Sweden driver report: Part 1
How did the top drivers fare in season’s only pure winter rally?
Sebastien Ogier (Volkswagen Polo R)
Ogier (above) went to Sweden with low expectations of success because of new start order rules he felt would disadvantage him. In the event, his road position had its pros and cons but Ogier remained at maximum attack regardless. Despite losing 30 seconds in a snow bank, and his wipers packing up, he never gave up fighting and by Saturday night was confident enough to tell his two rivals Thierry Neuville and Andreas Mikkelsen that he would beat them. He rates this win as one of his best.
Thierry Neuville (Hyundai i20)
He might not have the fastest car, but the Belgian’s strategy of keeping out of trouble worked a treat. He was never more than 36 seconds off the lead and played a shrewd tactical card on Saturday by taking two spare tyres to give him an edge on the repeated stages. Fastest on SS15 and SS18 (where he also nailed the Colin’s Crest award with a 44-metre flight) he was a surprise leader going into Sunday’s stages, but couldn’t hold off the Polos for long. Second place following Mikkelsen’s spin was a well-deserved confidence booster and puts him second in the drivers’ standings.
Kris Meeke (DS 3)
This was Kris’s second appearance in Sweden and his inexperience showed with a number of trips into the snow, the first of which cost him three minutes and any prospect of a decent result. From then on it was another learning rally, and an opportunity to build experience. Along the way were a few more spins – including one on the Power stage that ended his battle with Elfyn Evans for sixth - but also the highlight of a stage win to underline his potential.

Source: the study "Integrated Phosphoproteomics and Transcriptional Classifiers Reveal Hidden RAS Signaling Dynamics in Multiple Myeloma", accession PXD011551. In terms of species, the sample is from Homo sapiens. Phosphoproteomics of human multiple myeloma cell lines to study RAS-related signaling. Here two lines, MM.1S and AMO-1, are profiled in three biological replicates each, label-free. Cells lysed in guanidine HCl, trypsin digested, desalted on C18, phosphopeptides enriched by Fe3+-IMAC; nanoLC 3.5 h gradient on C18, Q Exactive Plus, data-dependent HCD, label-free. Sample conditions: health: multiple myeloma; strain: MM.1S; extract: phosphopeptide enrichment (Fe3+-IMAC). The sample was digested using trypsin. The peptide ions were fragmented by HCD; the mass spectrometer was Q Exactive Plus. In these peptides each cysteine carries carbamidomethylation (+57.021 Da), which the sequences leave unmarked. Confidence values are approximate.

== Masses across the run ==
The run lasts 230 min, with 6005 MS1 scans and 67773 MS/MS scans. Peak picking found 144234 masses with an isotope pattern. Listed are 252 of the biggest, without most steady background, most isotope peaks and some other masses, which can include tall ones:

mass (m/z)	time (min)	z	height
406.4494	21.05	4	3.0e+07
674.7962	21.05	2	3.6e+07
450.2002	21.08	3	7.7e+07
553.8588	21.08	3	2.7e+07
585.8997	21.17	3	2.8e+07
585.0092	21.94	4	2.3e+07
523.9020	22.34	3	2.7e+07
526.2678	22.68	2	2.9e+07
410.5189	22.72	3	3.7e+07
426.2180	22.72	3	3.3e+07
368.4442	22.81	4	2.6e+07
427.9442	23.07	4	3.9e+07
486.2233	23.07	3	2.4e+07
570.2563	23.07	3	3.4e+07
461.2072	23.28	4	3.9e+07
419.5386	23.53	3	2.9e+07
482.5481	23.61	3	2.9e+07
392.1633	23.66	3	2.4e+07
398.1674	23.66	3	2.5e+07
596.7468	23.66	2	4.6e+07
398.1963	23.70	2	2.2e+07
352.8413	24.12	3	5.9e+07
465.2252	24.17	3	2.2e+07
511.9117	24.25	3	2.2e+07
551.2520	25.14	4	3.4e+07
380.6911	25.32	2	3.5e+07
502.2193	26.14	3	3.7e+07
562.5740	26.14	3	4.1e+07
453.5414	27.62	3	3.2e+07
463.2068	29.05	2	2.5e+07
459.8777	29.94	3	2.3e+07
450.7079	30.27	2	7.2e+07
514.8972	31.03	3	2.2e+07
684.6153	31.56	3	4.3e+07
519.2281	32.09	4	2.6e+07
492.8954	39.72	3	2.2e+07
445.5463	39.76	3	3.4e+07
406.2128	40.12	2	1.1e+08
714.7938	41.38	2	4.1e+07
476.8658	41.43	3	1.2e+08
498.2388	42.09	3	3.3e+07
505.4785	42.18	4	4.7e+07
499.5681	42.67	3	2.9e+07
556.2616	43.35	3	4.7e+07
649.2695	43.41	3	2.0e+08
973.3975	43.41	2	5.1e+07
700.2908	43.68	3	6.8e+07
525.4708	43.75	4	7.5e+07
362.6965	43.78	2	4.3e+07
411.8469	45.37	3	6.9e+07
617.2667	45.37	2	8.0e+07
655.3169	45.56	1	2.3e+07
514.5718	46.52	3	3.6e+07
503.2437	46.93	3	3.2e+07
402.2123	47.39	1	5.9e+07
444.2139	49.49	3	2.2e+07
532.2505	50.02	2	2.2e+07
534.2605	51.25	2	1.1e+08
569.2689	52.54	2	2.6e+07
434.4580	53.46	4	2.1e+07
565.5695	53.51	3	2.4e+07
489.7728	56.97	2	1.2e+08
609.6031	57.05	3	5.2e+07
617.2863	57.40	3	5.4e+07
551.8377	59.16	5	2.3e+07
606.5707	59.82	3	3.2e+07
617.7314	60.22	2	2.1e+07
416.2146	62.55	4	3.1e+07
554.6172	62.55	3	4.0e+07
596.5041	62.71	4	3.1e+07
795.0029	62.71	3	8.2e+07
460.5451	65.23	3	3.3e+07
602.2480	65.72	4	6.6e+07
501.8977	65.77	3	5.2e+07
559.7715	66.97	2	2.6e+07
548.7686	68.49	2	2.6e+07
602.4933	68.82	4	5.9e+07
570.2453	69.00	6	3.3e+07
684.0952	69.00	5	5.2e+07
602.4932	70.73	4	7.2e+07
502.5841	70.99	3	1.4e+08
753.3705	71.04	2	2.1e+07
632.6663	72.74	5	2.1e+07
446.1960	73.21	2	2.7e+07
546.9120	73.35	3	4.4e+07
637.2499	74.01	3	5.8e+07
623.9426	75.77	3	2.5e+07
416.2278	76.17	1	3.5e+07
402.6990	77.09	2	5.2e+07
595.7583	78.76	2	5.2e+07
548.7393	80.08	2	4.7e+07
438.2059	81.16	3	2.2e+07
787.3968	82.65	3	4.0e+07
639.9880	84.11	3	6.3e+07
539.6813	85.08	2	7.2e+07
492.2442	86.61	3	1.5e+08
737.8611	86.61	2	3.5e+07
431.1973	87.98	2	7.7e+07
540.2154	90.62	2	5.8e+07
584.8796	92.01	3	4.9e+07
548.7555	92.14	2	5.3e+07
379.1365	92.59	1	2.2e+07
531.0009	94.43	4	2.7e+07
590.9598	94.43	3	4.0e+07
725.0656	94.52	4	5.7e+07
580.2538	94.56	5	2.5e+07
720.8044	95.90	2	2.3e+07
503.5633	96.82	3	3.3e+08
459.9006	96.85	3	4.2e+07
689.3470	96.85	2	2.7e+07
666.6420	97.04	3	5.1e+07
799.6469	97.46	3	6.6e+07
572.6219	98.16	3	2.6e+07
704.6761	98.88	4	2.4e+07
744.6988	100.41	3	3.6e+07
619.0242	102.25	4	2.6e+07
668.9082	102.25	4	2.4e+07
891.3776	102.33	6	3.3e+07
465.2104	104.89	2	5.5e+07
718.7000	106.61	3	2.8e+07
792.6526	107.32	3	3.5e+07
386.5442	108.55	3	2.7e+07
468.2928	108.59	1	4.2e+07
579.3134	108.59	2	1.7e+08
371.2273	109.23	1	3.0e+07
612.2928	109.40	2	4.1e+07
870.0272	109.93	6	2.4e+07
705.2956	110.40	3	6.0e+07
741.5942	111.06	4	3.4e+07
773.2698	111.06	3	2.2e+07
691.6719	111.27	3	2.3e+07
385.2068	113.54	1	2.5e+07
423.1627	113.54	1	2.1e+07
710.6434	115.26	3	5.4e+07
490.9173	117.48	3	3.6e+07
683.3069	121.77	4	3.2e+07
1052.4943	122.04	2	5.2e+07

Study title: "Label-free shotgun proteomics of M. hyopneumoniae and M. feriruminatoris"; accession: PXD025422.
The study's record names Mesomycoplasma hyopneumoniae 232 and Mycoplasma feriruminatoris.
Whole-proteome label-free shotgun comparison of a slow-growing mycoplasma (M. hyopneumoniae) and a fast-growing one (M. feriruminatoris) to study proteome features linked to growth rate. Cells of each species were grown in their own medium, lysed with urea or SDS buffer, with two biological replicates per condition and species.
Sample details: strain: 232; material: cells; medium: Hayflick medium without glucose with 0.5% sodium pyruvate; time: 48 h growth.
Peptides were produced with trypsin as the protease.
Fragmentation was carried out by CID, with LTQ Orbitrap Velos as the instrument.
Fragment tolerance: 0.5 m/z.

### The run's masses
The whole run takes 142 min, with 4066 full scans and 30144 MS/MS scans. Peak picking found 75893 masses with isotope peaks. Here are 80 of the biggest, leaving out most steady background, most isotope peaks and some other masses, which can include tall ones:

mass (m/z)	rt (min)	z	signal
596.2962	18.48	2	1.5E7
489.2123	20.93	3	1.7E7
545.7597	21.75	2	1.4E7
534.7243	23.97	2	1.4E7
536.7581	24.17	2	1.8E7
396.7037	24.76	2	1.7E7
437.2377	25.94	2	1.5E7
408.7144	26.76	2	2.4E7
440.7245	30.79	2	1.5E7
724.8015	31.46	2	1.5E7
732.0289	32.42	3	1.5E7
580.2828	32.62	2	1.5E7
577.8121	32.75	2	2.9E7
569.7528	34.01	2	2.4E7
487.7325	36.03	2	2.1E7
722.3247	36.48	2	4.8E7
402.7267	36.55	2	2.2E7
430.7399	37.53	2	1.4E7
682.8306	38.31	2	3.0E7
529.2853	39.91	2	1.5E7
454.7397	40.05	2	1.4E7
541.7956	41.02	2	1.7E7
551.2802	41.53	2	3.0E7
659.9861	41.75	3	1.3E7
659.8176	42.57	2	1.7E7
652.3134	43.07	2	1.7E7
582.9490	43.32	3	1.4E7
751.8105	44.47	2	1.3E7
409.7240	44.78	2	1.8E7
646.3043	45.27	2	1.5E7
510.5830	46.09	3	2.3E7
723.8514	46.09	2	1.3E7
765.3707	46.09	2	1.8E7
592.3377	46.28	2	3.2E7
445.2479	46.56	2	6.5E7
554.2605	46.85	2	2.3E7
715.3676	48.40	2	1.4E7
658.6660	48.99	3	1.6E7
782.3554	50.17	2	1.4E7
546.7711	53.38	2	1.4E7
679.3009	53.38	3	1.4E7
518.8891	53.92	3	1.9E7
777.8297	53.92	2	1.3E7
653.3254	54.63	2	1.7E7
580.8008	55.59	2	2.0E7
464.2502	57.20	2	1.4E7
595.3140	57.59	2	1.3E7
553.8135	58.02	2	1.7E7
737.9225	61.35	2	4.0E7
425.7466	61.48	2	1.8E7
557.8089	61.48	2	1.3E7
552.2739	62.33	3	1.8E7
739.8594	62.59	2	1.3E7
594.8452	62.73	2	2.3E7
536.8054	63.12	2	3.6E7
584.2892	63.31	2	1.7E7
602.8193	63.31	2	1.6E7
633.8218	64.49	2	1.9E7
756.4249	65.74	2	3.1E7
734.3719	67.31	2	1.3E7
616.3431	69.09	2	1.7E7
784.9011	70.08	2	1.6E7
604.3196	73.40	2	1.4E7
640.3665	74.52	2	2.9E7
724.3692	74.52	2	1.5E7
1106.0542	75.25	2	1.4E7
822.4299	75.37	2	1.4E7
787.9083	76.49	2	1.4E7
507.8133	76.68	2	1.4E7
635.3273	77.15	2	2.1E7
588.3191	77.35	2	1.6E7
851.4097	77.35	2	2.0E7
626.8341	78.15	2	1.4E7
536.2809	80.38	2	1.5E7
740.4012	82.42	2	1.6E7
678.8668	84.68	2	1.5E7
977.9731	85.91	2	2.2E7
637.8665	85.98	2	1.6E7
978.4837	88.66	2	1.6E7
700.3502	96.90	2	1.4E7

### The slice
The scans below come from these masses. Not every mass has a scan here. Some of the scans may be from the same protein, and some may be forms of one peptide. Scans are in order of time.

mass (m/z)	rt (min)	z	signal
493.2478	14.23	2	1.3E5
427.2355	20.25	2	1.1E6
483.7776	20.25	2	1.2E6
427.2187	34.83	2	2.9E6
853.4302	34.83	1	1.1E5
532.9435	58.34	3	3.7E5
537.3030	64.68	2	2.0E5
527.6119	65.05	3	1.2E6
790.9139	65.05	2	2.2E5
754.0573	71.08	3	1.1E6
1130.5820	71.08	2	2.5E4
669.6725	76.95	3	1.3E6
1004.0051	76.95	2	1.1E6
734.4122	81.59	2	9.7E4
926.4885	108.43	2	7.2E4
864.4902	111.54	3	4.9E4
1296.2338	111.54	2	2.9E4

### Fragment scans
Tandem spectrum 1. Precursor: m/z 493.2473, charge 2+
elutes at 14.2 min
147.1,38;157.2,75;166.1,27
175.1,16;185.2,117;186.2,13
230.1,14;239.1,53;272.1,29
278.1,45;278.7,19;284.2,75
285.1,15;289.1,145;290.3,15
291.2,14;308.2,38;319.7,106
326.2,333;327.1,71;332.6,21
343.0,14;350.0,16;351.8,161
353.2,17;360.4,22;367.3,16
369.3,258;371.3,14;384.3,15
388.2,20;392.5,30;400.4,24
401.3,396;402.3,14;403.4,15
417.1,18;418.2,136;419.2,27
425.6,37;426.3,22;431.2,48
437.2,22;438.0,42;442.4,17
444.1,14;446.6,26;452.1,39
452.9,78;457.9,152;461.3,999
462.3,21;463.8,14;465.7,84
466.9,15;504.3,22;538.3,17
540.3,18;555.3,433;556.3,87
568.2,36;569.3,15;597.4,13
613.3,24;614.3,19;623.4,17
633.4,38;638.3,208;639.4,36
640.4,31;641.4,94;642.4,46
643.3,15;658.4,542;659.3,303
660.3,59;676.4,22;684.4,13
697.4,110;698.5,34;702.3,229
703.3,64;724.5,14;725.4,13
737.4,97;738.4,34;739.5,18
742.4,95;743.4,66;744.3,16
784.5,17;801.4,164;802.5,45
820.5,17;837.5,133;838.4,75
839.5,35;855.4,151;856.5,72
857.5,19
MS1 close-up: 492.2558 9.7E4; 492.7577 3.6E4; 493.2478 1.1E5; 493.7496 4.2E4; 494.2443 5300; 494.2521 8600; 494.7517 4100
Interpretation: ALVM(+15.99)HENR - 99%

Elfyn Evans (Ford Fiesta RS)
Like Meeke, this was Elfyn’s second taste of Rally Sweden, and it was pretty clear on Friday that it was a taste he didn’t like. He struggled with confidence, especially getting the braking right, but was sixth until Stage 8 when he went off into the snow and lost two minutes. He remained in the doldrums on Saturday morning, but the conditions on the repeated loop suited him better and he made useful progress, eventually beating Meeke in an exciting duel for sixth.
Andreas Mikkelsen (Volkswagen Polo R)
You have to feel for poor Andreas Mikkelsen. From the moment Ogier and Latvala went off on Friday, gifting him the lead, the scene was set for a fairy tale drive to his first WRC win, more or less on home ground. But with Neuville and Ogier on his tail it was never a comfortable position - especially after a spin on SS14 cost him all but 1.7sec of his lead. Having lost first place on Saturday night, he snatched it back on the penultimate stage, and was on course to win before that spin five kilometres from the end.
Lorenzo Bertelli (Ford Fiesta RS)
This was Bertelli’s first attempt at Sweden in a World Rally Car, and it didn’t go smoothly. The Italian reported an ominous noise on Friday’s opening stage and a few kilometres later he lost rear-wheel drive. After dropping minutes on the two stages that followed he retired at the midpoint regroup. He rejoined on Saturday in the tricky position of first on the road, but retired again when he went off on Stage 14 – the same test that caught out both Ogier and Latvala. He rejoined again on Sunday, determined to complete the event. He did.
Robert Kubica (Ford Fiesta RS)
After a string of fastest times at Rallye Monte-Carlo, Kubica’s encouraging start to the season continued with a largely mistake-free Sweden. Sadly the results don’t reflect this because one stage after SS6, when he was third fastest, his car’s diff broke and he lost rear-wheel-drive, and about six minutes, over three stages. Worse was to come on Sunday, when he was hit with a five-minute penalty for a turbo boost irregularity.